Lawyer Jake Jeong

Jake Jeong: Homelessness is the number one priority of my campaign. I am the only candidate willing to discuss a radical departure from the status quo, that has so far kept this crisis in limbo. Our system is not working, and the only way forward is to change that system from the ground up.

Below is an article I wrote on this issue, urging the leaders to redirect the current plan.

“$600,000 per unit for public housing?” “Three years, and zero units to show for it?” These are the facts!

After spending millions upon millions of dollars for the past three years, we have zero housing units. Once we spend the entirety of what was provided by Proposition HHH, we will end up with about 7,640 units. Those units will not be done for five or six more years. The city’s current plan for construction costs $600,000 per unit. This was all confirmed by L.A. City Controller Ron Galperin after auditing 10 projects.

We have 60,000 homeless people in Los Angeles. The city’s current plan is wasting both time and money, only to put a Band-Aid on the massive wound on our city.

So now what do we do? Can we change the plan?

If we can build 30,000 units with the same money at a much faster rate, would you ​not​ change the plan? I say it’s not too late, but we have to act now, because soon it will be.

Ironically enough, the outrageously slow speed of the city’s work may end up in our favor. Their plan was never going to address this crisis the way it should be addressed. Their projects are bogged down in the negotiation of so-called “soft costs.” That’s code for greed. These costs include permitting and licensing fees, all hampered by a very small pool of developers. But that means development has not begun, which means it’s not too late. We still have time to renegotiate these projects from the ground up. I want to bring my plan for modular construction to the table. We can construct these units for $130,000 each, and it takes only ten months to build. At that rate, we can build 30,000 units in the time it takes the current plan to complete a fraction of that.

Let me make it simple for you. We have two options.

1. We spend the entire budget of about $4 billion, including HHH funds, and end up with 7,000 units in 10 years.

2. We spend less money constructing 30,000 units in less than one year.

It’s simple math. There is a lot of available money, including the HHH funds and federal tax credits. The problem is that the bulk of these funds are already allocated toward certain projects. They are being mismanaged in projects that are going absolutely nowhere. As a city government we need to come together to address this. If we were able to redirect these funds, we will be able to build even ​more​ than 30,000 units.

However, nothing will change with the same people sitting at the table making decisions. These people stand to profit from what I see as a complete failure of HHH. These soft costs do nothing but inflate their pockets. Nothing will change unless you, the people of L.A., speak up and use your votes to take that kickback away from them. Galperin’s report indicates that the city knows about my modular model, and they know the benefits of it. Why else would they have done nothing to explore their options?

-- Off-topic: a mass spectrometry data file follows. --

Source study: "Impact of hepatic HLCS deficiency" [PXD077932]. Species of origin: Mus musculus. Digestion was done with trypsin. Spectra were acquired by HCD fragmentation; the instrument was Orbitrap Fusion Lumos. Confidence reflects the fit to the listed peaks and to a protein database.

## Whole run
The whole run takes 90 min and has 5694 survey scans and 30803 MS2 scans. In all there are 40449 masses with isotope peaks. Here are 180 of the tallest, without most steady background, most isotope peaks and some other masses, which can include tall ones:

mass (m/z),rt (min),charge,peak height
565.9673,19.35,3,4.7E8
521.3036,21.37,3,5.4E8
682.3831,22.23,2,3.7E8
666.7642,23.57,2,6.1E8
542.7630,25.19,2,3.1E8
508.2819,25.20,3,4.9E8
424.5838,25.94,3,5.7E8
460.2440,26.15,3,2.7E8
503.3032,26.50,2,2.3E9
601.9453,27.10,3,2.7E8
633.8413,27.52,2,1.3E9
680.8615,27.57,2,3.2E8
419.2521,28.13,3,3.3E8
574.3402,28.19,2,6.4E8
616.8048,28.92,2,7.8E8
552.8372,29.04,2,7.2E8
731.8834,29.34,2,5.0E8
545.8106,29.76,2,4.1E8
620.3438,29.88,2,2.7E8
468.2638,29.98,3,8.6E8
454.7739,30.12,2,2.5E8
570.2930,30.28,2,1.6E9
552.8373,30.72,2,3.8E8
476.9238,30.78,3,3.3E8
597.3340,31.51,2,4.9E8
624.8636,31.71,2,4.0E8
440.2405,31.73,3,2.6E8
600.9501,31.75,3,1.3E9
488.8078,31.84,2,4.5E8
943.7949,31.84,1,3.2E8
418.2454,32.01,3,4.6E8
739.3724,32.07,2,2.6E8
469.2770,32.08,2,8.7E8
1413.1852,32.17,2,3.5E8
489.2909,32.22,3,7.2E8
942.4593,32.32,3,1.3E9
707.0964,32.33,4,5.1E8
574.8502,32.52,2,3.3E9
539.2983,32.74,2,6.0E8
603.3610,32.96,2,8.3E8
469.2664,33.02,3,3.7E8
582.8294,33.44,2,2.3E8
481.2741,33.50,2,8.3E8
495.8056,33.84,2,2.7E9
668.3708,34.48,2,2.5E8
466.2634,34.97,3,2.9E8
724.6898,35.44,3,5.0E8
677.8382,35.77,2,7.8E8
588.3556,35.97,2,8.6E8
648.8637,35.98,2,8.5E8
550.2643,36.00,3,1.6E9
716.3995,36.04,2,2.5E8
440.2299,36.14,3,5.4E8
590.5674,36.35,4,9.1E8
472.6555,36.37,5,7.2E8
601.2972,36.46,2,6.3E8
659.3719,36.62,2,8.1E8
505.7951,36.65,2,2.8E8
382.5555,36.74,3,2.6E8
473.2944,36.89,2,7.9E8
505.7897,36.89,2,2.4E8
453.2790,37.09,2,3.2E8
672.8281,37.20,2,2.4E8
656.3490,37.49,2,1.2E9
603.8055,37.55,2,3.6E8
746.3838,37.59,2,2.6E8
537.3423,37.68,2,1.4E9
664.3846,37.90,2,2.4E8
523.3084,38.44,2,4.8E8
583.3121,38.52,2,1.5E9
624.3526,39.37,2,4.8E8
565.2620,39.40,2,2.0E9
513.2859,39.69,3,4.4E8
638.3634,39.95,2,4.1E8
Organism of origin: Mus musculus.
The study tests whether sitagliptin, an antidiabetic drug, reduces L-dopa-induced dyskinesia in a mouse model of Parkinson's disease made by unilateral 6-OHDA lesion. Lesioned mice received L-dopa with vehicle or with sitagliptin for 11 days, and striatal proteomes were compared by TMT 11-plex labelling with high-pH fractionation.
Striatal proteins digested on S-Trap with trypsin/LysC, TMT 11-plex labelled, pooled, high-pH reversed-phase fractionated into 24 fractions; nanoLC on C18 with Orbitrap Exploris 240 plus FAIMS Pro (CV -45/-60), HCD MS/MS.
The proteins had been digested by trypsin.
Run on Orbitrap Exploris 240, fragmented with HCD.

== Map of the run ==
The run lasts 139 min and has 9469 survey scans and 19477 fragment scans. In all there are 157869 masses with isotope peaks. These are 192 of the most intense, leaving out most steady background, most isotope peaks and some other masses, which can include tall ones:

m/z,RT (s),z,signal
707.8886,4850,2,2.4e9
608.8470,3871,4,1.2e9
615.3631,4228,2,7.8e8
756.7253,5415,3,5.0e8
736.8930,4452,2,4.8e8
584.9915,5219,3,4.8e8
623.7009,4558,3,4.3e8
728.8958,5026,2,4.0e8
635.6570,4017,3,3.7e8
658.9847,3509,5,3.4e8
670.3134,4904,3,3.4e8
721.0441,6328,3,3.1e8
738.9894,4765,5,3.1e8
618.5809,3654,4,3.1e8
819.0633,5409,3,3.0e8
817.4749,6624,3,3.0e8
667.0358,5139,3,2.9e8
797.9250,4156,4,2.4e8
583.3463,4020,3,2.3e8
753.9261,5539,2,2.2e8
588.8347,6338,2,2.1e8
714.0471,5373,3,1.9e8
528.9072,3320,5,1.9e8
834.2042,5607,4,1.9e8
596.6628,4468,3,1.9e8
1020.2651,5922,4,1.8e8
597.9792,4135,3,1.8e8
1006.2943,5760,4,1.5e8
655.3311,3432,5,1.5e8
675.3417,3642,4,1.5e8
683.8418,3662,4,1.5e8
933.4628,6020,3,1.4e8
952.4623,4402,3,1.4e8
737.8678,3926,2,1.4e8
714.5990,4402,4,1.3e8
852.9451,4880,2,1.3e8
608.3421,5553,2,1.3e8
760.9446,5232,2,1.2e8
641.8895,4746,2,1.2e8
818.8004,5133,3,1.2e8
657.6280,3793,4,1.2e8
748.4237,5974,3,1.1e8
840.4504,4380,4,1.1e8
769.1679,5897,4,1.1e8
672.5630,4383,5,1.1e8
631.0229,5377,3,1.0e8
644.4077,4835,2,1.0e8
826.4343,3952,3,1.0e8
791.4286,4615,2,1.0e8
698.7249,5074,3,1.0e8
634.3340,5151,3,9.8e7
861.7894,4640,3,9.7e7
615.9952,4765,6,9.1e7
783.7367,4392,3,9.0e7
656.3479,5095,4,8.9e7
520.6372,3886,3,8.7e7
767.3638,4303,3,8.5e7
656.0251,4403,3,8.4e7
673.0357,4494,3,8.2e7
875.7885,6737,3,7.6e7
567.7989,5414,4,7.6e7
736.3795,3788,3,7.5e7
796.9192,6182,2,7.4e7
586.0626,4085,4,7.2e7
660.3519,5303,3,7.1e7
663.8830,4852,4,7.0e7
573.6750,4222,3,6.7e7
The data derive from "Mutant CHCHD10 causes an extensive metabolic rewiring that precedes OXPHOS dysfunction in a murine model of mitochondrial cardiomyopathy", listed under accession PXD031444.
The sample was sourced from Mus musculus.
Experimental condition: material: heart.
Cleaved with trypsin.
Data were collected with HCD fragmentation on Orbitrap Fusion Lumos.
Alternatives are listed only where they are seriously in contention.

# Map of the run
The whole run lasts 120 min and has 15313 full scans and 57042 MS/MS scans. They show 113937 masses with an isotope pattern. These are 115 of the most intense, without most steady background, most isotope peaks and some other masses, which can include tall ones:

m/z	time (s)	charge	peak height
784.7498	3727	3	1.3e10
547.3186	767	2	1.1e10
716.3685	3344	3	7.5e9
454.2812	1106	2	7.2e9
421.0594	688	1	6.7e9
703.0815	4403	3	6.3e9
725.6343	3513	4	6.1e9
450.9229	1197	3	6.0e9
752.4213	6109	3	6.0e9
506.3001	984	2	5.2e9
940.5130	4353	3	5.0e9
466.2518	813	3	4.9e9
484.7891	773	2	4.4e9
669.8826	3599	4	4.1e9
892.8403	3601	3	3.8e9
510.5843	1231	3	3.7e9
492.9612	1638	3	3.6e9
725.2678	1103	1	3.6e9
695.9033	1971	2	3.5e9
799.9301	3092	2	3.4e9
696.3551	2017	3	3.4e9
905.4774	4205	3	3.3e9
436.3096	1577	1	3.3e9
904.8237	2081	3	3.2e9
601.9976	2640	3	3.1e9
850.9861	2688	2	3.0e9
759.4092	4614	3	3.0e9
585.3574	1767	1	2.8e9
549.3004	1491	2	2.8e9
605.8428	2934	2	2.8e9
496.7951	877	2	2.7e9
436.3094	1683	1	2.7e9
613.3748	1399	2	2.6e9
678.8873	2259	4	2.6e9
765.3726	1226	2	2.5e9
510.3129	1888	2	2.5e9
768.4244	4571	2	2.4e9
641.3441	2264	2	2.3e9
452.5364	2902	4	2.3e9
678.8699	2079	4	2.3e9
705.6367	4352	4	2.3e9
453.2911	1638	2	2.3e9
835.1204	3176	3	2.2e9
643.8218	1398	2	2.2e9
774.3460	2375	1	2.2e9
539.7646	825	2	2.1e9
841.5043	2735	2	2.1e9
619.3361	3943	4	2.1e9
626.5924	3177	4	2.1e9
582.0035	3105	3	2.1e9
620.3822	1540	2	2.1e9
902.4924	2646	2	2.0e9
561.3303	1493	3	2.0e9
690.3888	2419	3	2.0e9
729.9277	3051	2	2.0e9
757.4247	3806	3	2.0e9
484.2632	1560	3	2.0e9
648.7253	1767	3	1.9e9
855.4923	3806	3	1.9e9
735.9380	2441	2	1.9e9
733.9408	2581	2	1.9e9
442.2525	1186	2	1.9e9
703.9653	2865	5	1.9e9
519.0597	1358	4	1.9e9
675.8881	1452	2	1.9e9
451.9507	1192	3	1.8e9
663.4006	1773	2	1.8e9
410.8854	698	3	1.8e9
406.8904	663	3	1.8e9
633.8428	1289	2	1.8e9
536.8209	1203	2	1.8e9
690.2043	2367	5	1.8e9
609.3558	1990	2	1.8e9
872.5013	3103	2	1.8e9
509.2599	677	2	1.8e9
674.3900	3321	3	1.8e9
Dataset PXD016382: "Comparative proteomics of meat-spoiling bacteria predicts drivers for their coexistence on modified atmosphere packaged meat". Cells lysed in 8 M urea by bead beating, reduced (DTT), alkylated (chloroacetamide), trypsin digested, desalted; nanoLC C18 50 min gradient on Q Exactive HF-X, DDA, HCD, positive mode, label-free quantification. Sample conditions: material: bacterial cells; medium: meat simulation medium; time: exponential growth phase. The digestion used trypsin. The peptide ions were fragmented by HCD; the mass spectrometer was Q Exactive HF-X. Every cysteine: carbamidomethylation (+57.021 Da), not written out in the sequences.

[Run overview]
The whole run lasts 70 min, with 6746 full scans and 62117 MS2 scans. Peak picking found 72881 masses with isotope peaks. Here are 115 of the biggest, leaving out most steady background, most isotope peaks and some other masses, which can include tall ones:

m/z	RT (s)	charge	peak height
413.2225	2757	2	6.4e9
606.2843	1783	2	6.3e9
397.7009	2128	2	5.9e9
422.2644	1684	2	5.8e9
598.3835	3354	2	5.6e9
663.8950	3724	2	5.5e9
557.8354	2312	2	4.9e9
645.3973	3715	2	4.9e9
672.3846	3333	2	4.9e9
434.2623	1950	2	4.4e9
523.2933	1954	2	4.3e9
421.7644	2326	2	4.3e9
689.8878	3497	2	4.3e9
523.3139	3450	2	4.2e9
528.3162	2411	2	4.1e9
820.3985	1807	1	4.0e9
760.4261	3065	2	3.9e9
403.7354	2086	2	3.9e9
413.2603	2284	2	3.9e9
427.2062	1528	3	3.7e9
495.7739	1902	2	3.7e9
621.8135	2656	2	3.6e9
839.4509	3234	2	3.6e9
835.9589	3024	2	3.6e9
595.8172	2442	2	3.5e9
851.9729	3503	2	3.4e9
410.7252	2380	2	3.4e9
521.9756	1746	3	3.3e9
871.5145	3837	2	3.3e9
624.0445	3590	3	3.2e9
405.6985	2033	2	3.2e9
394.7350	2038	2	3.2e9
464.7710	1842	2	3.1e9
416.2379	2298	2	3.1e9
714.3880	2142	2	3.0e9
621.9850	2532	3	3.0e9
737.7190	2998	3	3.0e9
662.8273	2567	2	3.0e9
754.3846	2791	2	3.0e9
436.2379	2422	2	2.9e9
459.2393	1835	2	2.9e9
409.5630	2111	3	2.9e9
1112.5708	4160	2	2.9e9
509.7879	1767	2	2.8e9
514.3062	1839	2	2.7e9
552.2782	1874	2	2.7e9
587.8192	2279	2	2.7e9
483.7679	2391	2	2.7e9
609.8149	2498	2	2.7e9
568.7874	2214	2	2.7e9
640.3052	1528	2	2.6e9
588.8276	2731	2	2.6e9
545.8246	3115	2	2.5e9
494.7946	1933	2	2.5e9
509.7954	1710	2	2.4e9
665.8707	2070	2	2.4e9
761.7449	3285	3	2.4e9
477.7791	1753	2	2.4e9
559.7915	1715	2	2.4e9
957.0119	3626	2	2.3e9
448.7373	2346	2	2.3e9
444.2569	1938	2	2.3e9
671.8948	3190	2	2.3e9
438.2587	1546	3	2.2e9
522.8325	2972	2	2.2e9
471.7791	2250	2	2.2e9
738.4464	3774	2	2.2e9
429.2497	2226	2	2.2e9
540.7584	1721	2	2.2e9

Think about four years from now, eight years from now, 12 years from now. At the rate this city is going, do you see any hope for change? Will you let the city spend billions of dollars only to provide a Band-Aid solution to our homeless population?

Look beyond that for a moment. We have a gentrification crisis on our hands, in the midst of a development boom in the growing real estate market. Our working families are being priced out of their homes, facing eviction with nowhere else to go. They, too, can end up on the streets, and the cycle continues. Our politicians have failed. We simply do not have a plan for affordable housing.

And although a third of our county’s homeless population lives in District 2, the whole city needs to take responsibility. No, you don’t see homeless camps in Beverly Hills or Santa Monica. That doesn’t make it purely our issue to solve, however. Homelessness is not a question of, “my problem or yours.”

I hereby request the current HHH plan be renegotiated toward using modular models. Mine is a REAL PLAN for the redirection of our city’s valuable resources to get REAL RESULTS that will help us both immediately and in the long-term. We should all be fed up with politicians giving us hope that they have a solution to the homelessness crisis, but having nothing to show for it. I want to create REAL CHANGE together, as a community.

Stay tuned for more responses from candidates running for the second district seat on the Los Angeles County Board of Supervisors this week. You can RSVP for a community forum on these issues, taking place January 31 at Los Angeles Trade Tech College, by clicking here.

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Jeremy Loudenback, Senior Editor, The Chronicle of Social Change
About Jeremy Loudenback, Senior Editor, The Chronicle of Social Change 342 Articles
Jeremy is a West Coast-based senior editor for The Chronicle of Social Change. Reach him at jeremyloudenback@chronicleofsocialchange.org.